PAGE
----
Once you have a feel for the timing and support, and you are ready to try it for real in deep water, it is a good idea to be prepared for a capsize both physically (dressed for immersion in a wet or dry suit if the water is cold) as well as mentally. To really learn to brace well typically involves an unplanned capsize or two while you’re refining your technique. There are four steps: edge, slap, snap and recover. From a normal paddling position, twist your wrists back to get the face of the blade parallel to the surface, then use your knees to rock your boat up on edge, crunching your body into the “C” shape you practiced before (see photo 1). See how far on edge you can get using just your balance, but keep your paddle horizontal and ready. The next step is to let yourself tip off balance, and slap the water with your blade flat (photo 2). Then hip snap the kayak back under you, crunching into a “C” again on the opposite side, as you practiced in the shallows (photo 3). One final step used to recover your paddle blade which is probably now well below the water, is to twist your wrists back up into the normal paddling position again, slicing your blade back to the surface, ready for the next brace.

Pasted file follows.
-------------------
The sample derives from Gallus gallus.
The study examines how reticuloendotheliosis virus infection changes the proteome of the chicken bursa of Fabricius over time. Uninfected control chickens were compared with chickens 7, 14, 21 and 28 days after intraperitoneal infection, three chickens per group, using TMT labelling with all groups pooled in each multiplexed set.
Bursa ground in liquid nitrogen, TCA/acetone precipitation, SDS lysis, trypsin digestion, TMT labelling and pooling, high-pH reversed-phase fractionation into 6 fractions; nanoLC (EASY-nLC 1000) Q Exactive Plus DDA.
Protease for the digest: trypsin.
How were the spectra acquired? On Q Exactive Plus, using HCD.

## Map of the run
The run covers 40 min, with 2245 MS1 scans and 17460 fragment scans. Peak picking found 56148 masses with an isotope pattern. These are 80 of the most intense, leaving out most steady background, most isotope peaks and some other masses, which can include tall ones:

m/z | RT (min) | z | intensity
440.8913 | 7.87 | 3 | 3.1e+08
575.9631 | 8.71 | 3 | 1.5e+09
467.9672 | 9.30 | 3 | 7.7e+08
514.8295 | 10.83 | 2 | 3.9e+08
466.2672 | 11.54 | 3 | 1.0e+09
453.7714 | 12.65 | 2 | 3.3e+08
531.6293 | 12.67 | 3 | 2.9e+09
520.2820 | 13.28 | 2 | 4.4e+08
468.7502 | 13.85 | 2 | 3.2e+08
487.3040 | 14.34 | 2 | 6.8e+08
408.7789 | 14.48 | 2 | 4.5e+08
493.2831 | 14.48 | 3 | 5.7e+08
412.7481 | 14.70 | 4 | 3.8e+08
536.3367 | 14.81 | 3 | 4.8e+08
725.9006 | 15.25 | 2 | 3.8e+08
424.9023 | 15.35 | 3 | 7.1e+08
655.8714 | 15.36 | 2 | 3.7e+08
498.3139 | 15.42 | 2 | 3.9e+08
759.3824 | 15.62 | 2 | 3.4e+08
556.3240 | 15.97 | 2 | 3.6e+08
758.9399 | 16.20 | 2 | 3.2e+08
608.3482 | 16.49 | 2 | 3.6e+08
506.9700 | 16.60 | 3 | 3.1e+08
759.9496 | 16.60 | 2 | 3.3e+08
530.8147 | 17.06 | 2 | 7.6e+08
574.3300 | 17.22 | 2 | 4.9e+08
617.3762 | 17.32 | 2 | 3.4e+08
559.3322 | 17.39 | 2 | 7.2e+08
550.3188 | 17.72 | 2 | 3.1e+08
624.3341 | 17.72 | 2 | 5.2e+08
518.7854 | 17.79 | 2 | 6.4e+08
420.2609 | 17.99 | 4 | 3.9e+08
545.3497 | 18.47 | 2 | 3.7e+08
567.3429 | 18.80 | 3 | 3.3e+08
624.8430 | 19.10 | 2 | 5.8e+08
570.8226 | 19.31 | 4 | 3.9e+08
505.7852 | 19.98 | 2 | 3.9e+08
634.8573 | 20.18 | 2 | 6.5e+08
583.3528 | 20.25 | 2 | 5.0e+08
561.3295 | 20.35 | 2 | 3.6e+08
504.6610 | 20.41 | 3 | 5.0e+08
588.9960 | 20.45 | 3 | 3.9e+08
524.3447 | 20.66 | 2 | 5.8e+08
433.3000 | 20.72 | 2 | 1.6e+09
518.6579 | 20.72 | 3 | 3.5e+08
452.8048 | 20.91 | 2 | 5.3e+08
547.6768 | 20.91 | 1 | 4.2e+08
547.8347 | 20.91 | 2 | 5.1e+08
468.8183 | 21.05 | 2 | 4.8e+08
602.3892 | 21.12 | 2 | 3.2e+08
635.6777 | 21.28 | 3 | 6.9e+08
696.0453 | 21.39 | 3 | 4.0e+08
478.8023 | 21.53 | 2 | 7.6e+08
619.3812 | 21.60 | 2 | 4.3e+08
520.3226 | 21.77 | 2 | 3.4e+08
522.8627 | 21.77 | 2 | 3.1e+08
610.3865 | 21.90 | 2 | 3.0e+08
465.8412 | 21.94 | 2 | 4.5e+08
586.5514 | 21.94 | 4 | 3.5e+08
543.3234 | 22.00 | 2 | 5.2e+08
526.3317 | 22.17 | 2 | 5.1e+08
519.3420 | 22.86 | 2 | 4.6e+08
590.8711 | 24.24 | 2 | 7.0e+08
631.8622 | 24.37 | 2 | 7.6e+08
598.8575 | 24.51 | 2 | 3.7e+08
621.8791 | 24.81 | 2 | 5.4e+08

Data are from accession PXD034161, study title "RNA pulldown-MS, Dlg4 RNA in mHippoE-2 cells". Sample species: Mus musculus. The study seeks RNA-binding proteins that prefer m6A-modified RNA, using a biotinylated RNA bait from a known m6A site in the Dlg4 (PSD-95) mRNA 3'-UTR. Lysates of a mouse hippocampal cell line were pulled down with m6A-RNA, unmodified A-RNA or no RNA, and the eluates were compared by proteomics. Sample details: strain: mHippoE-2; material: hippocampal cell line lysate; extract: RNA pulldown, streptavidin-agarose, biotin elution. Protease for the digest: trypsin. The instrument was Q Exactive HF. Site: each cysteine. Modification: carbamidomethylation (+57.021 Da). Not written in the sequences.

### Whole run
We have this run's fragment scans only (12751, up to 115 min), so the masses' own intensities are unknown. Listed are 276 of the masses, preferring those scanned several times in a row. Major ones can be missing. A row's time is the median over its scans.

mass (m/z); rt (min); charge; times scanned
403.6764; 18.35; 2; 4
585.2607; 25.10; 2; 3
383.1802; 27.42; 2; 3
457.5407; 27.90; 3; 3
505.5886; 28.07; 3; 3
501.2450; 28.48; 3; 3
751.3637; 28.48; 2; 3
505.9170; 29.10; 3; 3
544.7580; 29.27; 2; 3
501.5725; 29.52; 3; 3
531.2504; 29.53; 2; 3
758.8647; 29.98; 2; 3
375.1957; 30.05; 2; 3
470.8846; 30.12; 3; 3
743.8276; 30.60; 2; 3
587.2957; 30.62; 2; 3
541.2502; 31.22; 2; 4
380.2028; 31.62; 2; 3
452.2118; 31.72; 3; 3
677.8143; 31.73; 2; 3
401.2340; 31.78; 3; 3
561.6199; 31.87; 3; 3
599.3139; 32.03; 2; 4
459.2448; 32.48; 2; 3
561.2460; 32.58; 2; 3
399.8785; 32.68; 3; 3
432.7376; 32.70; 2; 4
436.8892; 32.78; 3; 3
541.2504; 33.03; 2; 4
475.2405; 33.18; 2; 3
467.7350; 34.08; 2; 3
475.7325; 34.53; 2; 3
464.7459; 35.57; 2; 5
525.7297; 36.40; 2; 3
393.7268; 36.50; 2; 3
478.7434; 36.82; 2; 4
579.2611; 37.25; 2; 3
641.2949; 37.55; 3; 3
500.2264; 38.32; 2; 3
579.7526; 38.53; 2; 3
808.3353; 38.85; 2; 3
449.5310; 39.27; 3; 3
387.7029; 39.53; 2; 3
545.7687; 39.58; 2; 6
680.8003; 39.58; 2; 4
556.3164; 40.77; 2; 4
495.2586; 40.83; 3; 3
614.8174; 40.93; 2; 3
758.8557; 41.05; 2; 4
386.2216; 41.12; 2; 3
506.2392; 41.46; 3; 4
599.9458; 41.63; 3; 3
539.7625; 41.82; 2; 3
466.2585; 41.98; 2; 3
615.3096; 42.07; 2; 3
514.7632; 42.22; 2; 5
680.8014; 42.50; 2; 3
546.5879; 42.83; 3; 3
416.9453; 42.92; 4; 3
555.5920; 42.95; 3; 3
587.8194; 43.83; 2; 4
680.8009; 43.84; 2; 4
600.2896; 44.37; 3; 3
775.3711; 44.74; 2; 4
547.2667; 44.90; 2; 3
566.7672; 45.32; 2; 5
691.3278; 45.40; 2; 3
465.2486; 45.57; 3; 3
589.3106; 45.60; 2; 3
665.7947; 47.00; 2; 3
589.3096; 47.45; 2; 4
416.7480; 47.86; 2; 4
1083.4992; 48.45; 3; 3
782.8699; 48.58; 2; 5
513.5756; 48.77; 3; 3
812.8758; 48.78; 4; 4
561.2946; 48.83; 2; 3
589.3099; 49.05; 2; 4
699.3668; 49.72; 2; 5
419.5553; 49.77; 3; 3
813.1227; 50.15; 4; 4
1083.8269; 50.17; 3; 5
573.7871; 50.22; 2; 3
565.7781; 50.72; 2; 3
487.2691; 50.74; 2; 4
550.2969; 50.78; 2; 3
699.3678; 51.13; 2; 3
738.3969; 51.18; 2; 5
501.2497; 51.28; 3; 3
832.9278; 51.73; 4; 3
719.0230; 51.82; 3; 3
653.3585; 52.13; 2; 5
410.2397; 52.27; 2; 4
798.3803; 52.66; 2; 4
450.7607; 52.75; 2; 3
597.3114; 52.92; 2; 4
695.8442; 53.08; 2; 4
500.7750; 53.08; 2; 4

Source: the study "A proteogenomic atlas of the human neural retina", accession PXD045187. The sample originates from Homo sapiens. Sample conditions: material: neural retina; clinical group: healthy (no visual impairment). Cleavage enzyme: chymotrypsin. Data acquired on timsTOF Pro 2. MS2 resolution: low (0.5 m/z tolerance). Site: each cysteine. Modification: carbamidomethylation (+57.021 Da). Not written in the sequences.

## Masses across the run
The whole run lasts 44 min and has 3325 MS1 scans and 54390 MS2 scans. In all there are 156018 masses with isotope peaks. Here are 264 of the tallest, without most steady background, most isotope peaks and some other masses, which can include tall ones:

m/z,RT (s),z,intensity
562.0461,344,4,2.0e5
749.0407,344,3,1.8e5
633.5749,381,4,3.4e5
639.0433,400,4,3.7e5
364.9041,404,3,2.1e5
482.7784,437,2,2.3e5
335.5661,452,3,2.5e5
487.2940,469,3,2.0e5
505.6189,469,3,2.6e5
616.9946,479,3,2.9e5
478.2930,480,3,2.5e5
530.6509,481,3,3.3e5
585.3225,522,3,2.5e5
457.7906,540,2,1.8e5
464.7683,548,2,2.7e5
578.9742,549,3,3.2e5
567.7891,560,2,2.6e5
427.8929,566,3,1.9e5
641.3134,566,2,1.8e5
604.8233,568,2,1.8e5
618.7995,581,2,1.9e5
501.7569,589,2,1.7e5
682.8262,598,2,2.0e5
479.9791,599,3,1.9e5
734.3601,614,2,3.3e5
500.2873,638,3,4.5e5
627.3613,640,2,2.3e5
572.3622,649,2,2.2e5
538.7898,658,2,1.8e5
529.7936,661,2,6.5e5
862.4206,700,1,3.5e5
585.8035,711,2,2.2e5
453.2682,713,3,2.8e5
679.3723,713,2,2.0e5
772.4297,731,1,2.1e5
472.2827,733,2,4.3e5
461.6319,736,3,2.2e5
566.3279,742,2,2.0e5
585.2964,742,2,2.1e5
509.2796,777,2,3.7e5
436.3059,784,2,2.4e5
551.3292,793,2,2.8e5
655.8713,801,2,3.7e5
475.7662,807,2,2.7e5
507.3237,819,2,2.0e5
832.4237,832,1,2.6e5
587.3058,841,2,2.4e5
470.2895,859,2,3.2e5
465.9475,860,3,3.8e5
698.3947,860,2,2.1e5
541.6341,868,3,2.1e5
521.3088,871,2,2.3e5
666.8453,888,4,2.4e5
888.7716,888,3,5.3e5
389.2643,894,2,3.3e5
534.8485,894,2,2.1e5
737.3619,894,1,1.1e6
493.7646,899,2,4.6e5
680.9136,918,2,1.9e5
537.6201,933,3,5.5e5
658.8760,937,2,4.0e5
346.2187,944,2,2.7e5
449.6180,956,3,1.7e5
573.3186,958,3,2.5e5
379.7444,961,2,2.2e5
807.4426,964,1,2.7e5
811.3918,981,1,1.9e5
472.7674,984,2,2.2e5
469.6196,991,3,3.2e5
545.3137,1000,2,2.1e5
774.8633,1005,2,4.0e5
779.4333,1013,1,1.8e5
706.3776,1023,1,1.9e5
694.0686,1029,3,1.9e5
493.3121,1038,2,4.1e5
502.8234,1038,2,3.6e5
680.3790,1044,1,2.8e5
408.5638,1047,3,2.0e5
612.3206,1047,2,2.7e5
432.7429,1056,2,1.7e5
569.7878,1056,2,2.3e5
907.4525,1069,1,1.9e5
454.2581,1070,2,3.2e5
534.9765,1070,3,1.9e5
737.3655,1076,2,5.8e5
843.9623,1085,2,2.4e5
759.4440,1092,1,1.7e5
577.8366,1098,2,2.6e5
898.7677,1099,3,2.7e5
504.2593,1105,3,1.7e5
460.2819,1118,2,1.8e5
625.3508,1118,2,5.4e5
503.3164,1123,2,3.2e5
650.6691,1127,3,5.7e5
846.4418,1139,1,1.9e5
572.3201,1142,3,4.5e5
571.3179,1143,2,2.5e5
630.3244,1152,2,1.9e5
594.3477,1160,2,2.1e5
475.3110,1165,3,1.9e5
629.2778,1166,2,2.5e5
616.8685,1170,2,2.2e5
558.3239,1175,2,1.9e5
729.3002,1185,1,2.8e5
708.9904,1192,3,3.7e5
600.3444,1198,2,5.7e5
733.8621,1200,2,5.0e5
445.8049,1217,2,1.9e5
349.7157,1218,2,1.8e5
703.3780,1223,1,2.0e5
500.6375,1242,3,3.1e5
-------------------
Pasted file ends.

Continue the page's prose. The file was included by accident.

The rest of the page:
Photo 2 - Slap
In order for it to work in real conditions, like a surf landing, Continued on page 8
Photo 3 - Snap and Recover California Kayaker Magazine
you’ll need to practice it often—edge, slap, snap and recover—until it starts to feel reflexive on both sides. Eventually you’ll also want to get comfortable using the back of your blade in a low brace position as well.
More Advanced Techniques As you advance, or if you are a more advanced kayaker, there are a variety of reflexive bracing exercises you can practice to improve your bracing in rougher water. One I use when teaching my more-advanced classes is paddling on the back deck. In the shallows, straddle your back deck and sit right behind your seat. Lift your feet off the bottom but leave them in the water for balance at first and try paddling around, slapping high and low braces as necessary. If you start to fall in, simply put your feet down. Typically quite awkward at first, most people get comfortable fairly quickly, so the next step is to practice spin turns and paddling backwards. For even more challenge, lift your feet out of the water completely or play a game of tag with your paddling buddies. Other ways to practice reflexive bracing, again in the shallows, is to have a partner sit on your back deck while you paddle around from your normal position in the cockpit, or have someone grab your bow and try to tip you over while you brace to remain upright. But probably the best way to learn reflexive bracing is to spend some time playing in small surf or in an easy whitewater river. It is essen-